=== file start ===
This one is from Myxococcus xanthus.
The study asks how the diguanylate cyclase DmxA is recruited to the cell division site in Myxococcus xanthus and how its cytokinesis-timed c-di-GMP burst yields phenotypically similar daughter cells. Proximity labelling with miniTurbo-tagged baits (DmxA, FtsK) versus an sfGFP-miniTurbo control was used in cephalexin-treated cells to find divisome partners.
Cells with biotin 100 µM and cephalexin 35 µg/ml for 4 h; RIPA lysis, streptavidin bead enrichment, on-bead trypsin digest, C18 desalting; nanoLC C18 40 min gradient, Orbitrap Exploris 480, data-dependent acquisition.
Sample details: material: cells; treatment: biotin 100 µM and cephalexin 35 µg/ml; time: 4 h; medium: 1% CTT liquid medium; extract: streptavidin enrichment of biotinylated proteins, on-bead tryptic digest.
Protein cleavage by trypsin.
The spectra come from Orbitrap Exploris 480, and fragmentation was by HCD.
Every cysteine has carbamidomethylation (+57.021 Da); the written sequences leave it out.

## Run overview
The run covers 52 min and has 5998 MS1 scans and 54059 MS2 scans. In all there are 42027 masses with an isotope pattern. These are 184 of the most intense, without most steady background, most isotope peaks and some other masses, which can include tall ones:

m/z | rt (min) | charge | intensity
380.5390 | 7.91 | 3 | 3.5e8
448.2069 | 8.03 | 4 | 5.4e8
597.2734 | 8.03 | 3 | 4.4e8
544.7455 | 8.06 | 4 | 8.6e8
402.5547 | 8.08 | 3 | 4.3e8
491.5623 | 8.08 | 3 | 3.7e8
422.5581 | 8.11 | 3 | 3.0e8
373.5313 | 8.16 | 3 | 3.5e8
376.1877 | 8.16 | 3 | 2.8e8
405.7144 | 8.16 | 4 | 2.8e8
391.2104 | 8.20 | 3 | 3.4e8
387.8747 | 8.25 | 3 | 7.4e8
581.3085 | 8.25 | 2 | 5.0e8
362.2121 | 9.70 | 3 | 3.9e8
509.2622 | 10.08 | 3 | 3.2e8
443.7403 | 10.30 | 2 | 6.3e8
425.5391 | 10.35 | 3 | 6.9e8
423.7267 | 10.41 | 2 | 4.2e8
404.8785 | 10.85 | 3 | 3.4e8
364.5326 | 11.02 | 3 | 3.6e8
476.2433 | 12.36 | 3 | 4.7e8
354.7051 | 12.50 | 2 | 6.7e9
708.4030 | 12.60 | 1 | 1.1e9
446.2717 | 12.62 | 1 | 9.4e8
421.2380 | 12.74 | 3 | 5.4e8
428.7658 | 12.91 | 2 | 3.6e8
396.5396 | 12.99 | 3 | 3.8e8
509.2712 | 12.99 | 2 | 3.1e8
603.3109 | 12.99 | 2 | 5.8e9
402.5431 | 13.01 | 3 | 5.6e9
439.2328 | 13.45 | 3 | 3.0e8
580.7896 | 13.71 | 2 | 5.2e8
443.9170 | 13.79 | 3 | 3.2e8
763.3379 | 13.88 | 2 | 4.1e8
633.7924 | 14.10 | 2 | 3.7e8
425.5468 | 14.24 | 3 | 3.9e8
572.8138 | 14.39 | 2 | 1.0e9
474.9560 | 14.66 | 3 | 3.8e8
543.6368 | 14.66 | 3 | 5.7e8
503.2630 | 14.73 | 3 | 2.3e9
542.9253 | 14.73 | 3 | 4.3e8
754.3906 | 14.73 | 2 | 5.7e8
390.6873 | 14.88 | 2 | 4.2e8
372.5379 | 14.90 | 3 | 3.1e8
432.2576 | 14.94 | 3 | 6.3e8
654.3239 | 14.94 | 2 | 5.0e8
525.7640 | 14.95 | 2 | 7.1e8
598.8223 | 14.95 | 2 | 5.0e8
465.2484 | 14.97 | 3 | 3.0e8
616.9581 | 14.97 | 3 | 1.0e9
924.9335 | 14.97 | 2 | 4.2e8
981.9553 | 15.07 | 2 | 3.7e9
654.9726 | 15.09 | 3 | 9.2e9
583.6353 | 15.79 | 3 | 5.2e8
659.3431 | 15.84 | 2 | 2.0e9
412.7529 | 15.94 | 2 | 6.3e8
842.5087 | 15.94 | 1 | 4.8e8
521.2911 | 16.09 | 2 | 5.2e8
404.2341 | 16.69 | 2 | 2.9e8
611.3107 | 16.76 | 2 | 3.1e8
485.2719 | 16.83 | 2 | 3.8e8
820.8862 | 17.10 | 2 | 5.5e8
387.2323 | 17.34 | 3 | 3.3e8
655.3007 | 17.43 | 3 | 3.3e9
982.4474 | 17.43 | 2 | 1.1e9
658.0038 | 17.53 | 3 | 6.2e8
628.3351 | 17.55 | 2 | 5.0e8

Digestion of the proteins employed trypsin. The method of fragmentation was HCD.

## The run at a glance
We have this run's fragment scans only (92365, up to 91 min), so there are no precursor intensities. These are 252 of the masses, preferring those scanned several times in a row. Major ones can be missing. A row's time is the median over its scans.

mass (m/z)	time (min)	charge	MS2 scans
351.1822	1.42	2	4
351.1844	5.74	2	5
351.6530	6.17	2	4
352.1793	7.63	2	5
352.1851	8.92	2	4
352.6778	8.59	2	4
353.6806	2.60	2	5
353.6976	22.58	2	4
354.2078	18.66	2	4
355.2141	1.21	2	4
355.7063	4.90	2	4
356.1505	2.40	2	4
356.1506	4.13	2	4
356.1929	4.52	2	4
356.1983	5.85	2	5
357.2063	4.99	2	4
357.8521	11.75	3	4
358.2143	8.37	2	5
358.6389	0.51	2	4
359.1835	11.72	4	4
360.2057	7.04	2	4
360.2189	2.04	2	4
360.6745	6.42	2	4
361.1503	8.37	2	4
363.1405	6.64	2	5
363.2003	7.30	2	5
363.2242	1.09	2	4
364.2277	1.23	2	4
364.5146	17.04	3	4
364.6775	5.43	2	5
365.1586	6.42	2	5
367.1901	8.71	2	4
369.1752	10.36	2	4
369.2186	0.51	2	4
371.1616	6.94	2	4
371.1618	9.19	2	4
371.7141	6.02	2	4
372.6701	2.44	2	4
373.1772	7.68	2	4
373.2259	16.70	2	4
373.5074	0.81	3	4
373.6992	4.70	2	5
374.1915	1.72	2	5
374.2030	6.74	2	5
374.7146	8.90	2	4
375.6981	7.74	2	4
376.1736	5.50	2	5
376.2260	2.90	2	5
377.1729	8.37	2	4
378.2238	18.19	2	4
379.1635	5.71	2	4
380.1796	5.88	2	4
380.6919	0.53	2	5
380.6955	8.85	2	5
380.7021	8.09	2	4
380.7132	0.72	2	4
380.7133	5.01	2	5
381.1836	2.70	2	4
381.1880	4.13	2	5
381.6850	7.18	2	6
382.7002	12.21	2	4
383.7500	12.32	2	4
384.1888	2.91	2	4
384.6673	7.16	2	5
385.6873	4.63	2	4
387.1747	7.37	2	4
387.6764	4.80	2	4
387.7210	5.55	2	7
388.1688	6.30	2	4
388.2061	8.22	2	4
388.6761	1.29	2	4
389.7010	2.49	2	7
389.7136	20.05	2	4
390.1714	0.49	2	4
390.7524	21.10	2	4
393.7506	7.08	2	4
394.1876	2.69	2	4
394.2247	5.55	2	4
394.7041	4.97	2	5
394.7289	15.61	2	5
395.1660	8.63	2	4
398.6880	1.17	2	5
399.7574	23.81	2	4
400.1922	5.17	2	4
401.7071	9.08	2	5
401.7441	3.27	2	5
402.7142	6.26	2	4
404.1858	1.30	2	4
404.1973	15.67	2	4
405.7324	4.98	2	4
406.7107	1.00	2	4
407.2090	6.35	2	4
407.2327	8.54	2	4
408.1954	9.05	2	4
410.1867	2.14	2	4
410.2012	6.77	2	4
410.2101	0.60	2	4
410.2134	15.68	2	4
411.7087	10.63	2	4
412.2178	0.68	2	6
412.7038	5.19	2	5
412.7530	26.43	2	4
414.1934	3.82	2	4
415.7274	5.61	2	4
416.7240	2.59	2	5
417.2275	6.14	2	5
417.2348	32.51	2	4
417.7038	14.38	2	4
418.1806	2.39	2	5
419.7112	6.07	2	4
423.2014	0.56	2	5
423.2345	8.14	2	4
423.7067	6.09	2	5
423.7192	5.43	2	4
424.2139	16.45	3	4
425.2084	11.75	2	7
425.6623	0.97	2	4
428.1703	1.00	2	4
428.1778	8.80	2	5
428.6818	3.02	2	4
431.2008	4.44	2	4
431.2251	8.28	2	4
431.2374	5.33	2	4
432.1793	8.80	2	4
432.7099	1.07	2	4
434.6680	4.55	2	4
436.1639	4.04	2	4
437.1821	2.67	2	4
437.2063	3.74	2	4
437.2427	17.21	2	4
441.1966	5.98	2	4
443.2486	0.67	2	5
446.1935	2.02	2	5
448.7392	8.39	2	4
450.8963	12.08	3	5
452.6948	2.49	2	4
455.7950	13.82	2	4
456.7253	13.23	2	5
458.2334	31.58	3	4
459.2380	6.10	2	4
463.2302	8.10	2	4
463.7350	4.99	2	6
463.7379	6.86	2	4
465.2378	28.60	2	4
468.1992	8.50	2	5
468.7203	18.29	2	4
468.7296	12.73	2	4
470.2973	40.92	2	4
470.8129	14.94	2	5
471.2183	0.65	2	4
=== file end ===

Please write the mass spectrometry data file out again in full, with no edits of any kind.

This one is from Myxococcus xanthus.
The study asks how the diguanylate cyclase DmxA is recruited to the cell division site in Myxococcus xanthus and how its cytokinesis-timed c-di-GMP burst yields phenotypically similar daughter cells. Proximity labelling with miniTurbo-tagged baits (DmxA, FtsK) versus an sfGFP-miniTurbo control was used in cephalexin-treated cells to find divisome partners.
Cells with biotin 100 µM and cephalexin 35 µg/ml for 4 h; RIPA lysis, streptavidin bead enrichment, on-bead trypsin digest, C18 desalting; nanoLC C18 40 min gradient, Orbitrap Exploris 480, data-dependent acquisition.
Sample details: material: cells; treatment: biotin 100 µM and cephalexin 35 µg/ml; time: 4 h; medium: 1% CTT liquid medium; extract: streptavidin enrichment of biotinylated proteins, on-bead tryptic digest.
Protein cleavage by trypsin.
The spectra come from Orbitrap Exploris 480, and fragmentation was by HCD.
Every cysteine has carbamidomethylation (+57.021 Da); the written sequences leave it out.

## Run overview
The run covers 52 min and has 5998 MS1 scans and 54059 MS2 scans. In all there are 42027 masses with an isotope pattern. These are 184 of the most intense, without most steady background, most isotope peaks and some other masses, which can include tall ones:

m/z | rt (min) | charge | intensity
380.5390 | 7.91 | 3 | 3.5e8
448.2069 | 8.03 | 4 | 5.4e8
597.2734 | 8.03 | 3 | 4.4e8
544.7455 | 8.06 | 4 | 8.6e8
402.5547 | 8.08 | 3 | 4.3e8
491.5623 | 8.08 | 3 | 3.7e8
422.5581 | 8.11 | 3 | 3.0e8
373.5313 | 8.16 | 3 | 3.5e8
376.1877 | 8.16 | 3 | 2.8e8
405.7144 | 8.16 | 4 | 2.8e8
391.2104 | 8.20 | 3 | 3.4e8
387.8747 | 8.25 | 3 | 7.4e8
581.3085 | 8.25 | 2 | 5.0e8
362.2121 | 9.70 | 3 | 3.9e8
509.2622 | 10.08 | 3 | 3.2e8
443.7403 | 10.30 | 2 | 6.3e8
425.5391 | 10.35 | 3 | 6.9e8
423.7267 | 10.41 | 2 | 4.2e8
404.8785 | 10.85 | 3 | 3.4e8
364.5326 | 11.02 | 3 | 3.6e8
476.2433 | 12.36 | 3 | 4.7e8
354.7051 | 12.50 | 2 | 6.7e9
708.4030 | 12.60 | 1 | 1.1e9
446.2717 | 12.62 | 1 | 9.4e8
421.2380 | 12.74 | 3 | 5.4e8
428.7658 | 12.91 | 2 | 3.6e8
396.5396 | 12.99 | 3 | 3.8e8
509.2712 | 12.99 | 2 | 3.1e8
603.3109 | 12.99 | 2 | 5.8e9
402.5431 | 13.01 | 3 | 5.6e9
439.2328 | 13.45 | 3 | 3.0e8
580.7896 | 13.71 | 2 | 5.2e8
443.9170 | 13.79 | 3 | 3.2e8
763.3379 | 13.88 | 2 | 4.1e8
633.7924 | 14.10 | 2 | 3.7e8
425.5468 | 14.24 | 3 | 3.9e8
572.8138 | 14.39 | 2 | 1.0e9
474.9560 | 14.66 | 3 | 3.8e8
543.6368 | 14.66 | 3 | 5.7e8
503.2630 | 14.73 | 3 | 2.3e9
542.9253 | 14.73 | 3 | 4.3e8
754.3906 | 14.73 | 2 | 5.7e8
390.6873 | 14.88 | 2 | 4.2e8
372.5379 | 14.90 | 3 | 3.1e8
432.2576 | 14.94 | 3 | 6.3e8
654.3239 | 14.94 | 2 | 5.0e8
525.7640 | 14.95 | 2 | 7.1e8
598.8223 | 14.95 | 2 | 5.0e8
465.2484 | 14.97 | 3 | 3.0e8
616.9581 | 14.97 | 3 | 1.0e9
924.9335 | 14.97 | 2 | 4.2e8
981.9553 | 15.07 | 2 | 3.7e9
654.9726 | 15.09 | 3 | 9.2e9
583.6353 | 15.79 | 3 | 5.2e8
659.3431 | 15.84 | 2 | 2.0e9
412.7529 | 15.94 | 2 | 6.3e8
842.5087 | 15.94 | 1 | 4.8e8
521.2911 | 16.09 | 2 | 5.2e8
404.2341 | 16.69 | 2 | 2.9e8
611.3107 | 16.76 | 2 | 3.1e8
485.2719 | 16.83 | 2 | 3.8e8
820.8862 | 17.10 | 2 | 5.5e8
387.2323 | 17.34 | 3 | 3.3e8
655.3007 | 17.43 | 3 | 3.3e9
982.4474 | 17.43 | 2 | 1.1e9
658.0038 | 17.53 | 3 | 6.2e8
628.3351 | 17.55 | 2 | 5.0e8

Digestion of the proteins employed trypsin. The method of fragmentation was HCD.

## The run at a glance
We have this run's fragment scans only (92365, up to 91 min), so there are no precursor intensities. These are 252 of the masses, preferring those scanned several times in a row. Major ones can be missing. A row's time is the median over its scans.

mass (m/z)	time (min)	charge	MS2 scans
351.1822	1.42	2	4
351.1844	5.74	2	5
351.6530	6.17	2	4
352.1793	7.63	2	5
352.1851	8.92	2	4
352.6778	8.59	2	4
353.6806	2.60	2	5
353.6976	22.58	2	4
354.2078	18.66	2	4
355.2141	1.21	2	4
355.7063	4.90	2	4
356.1505	2.40	2	4
356.1506	4.13	2	4
356.1929	4.52	2	4
356.1983	5.85	2	5
357.2063	4.99	2	4
357.8521	11.75	3	4
358.2143	8.37	2	5
358.6389	0.51	2	4
359.1835	11.72	4	4
360.2057	7.04	2	4
360.2189	2.04	2	4
360.6745	6.42	2	4
361.1503	8.37	2	4
363.1405	6.64	2	5
363.2003	7.30	2	5
363.2242	1.09	2	4
364.2277	1.23	2	4
364.5146	17.04	3	4
364.6775	5.43	2	5
365.1586	6.42	2	5
367.1901	8.71	2	4
369.1752	10.36	2	4
369.2186	0.51	2	4
371.1616	6.94	2	4
371.1618	9.19	2	4
371.7141	6.02	2	4
372.6701	2.44	2	4
373.1772	7.68	2	4
373.2259	16.70	2	4
373.5074	0.81	3	4
373.6992	4.70	2	5
374.1915	1.72	2	5
374.2030	6.74	2	5
374.7146	8.90	2	4
375.6981	7.74	2	4
376.1736	5.50	2	5
376.2260	2.90	2	5
377.1729	8.37	2	4
378.2238	18.19	2	4
379.1635	5.71	2	4
380.1796	5.88	2	4
380.6919	0.53	2	5
380.6955	8.85	2	5
380.7021	8.09	2	4
380.7132	0.72	2	4
380.7133	5.01	2	5
381.1836	2.70	2	4
381.1880	4.13	2	5
381.6850	7.18	2	6
382.7002	12.21	2	4
383.7500	12.32	2	4
384.1888	2.91	2	4
384.6673	7.16	2	5
385.6873	4.63	2	4
387.1747	7.37	2	4
387.6764	4.80	2	4
387.7210	5.55	2	7
388.1688	6.30	2	4
388.2061	8.22	2	4
388.6761	1.29	2	4
389.7010	2.49	2	7
389.7136	20.05	2	4
390.1714	0.49	2	4
390.7524	21.10	2	4
393.7506	7.08	2	4
394.1876	2.69	2	4
394.2247	5.55	2	4
394.7041	4.97	2	5
394.7289	15.61	2	5
395.1660	8.63	2	4
398.6880	1.17	2	5
399.7574	23.81	2	4
400.1922	5.17	2	4
401.7071	9.08	2	5
401.7441	3.27	2	5
402.7142	6.26	2	4
404.1858	1.30	2	4
404.1973	15.67	2	4
405.7324	4.98	2	4
406.7107	1.00	2	4
407.2090	6.35	2	4
407.2327	8.54	2	4
408.1954	9.05	2	4
410.1867	2.14	2	4
410.2012	6.77	2	4
410.2101	0.60	2	4
410.2134	15.68	2	4
411.7087	10.63	2	4
412.2178	0.68	2	6
412.7038	5.19	2	5
412.7530	26.43	2	4
414.1934	3.82	2	4
415.7274	5.61	2	4
416.7240	2.59	2	5
417.2275	6.14	2	5
417.2348	32.51	2	4
417.7038	14.38	2	4
418.1806	2.39	2	5
419.7112	6.07	2	4
423.2014	0.56	2	5
423.2345	8.14	2	4
423.7067	6.09	2	5
423.7192	5.43	2	4
424.2139	16.45	3	4
425.2084	11.75	2	7
425.6623	0.97	2	4
428.1703	1.00	2	4
428.1778	8.80	2	5
428.6818	3.02	2	4
431.2008	4.44	2	4
431.2251	8.28	2	4
431.2374	5.33	2	4
432.1793	8.80	2	4
432.7099	1.07	2	4
434.6680	4.55	2	4
436.1639	4.04	2	4
437.1821	2.67	2	4
437.2063	3.74	2	4
437.2427	17.21	2	4
441.1966	5.98	2	4
443.2486	0.67	2	5
446.1935	2.02	2	5
448.7392	8.39	2	4
450.8963	12.08	3	5
452.6948	2.49	2	4
455.7950	13.82	2	4
456.7253	13.23	2	5
458.2334	31.58	3	4
459.2380	6.10	2	4
463.2302	8.10	2	4
463.7350	4.99	2	6
463.7379	6.86	2	4
465.2378	28.60	2	4
468.1992	8.50	2	5
468.7203	18.29	2	4
468.7296	12.73	2	4
470.2973	40.92	2	4
470.8129	14.94	2	5
471.2183	0.65	2	4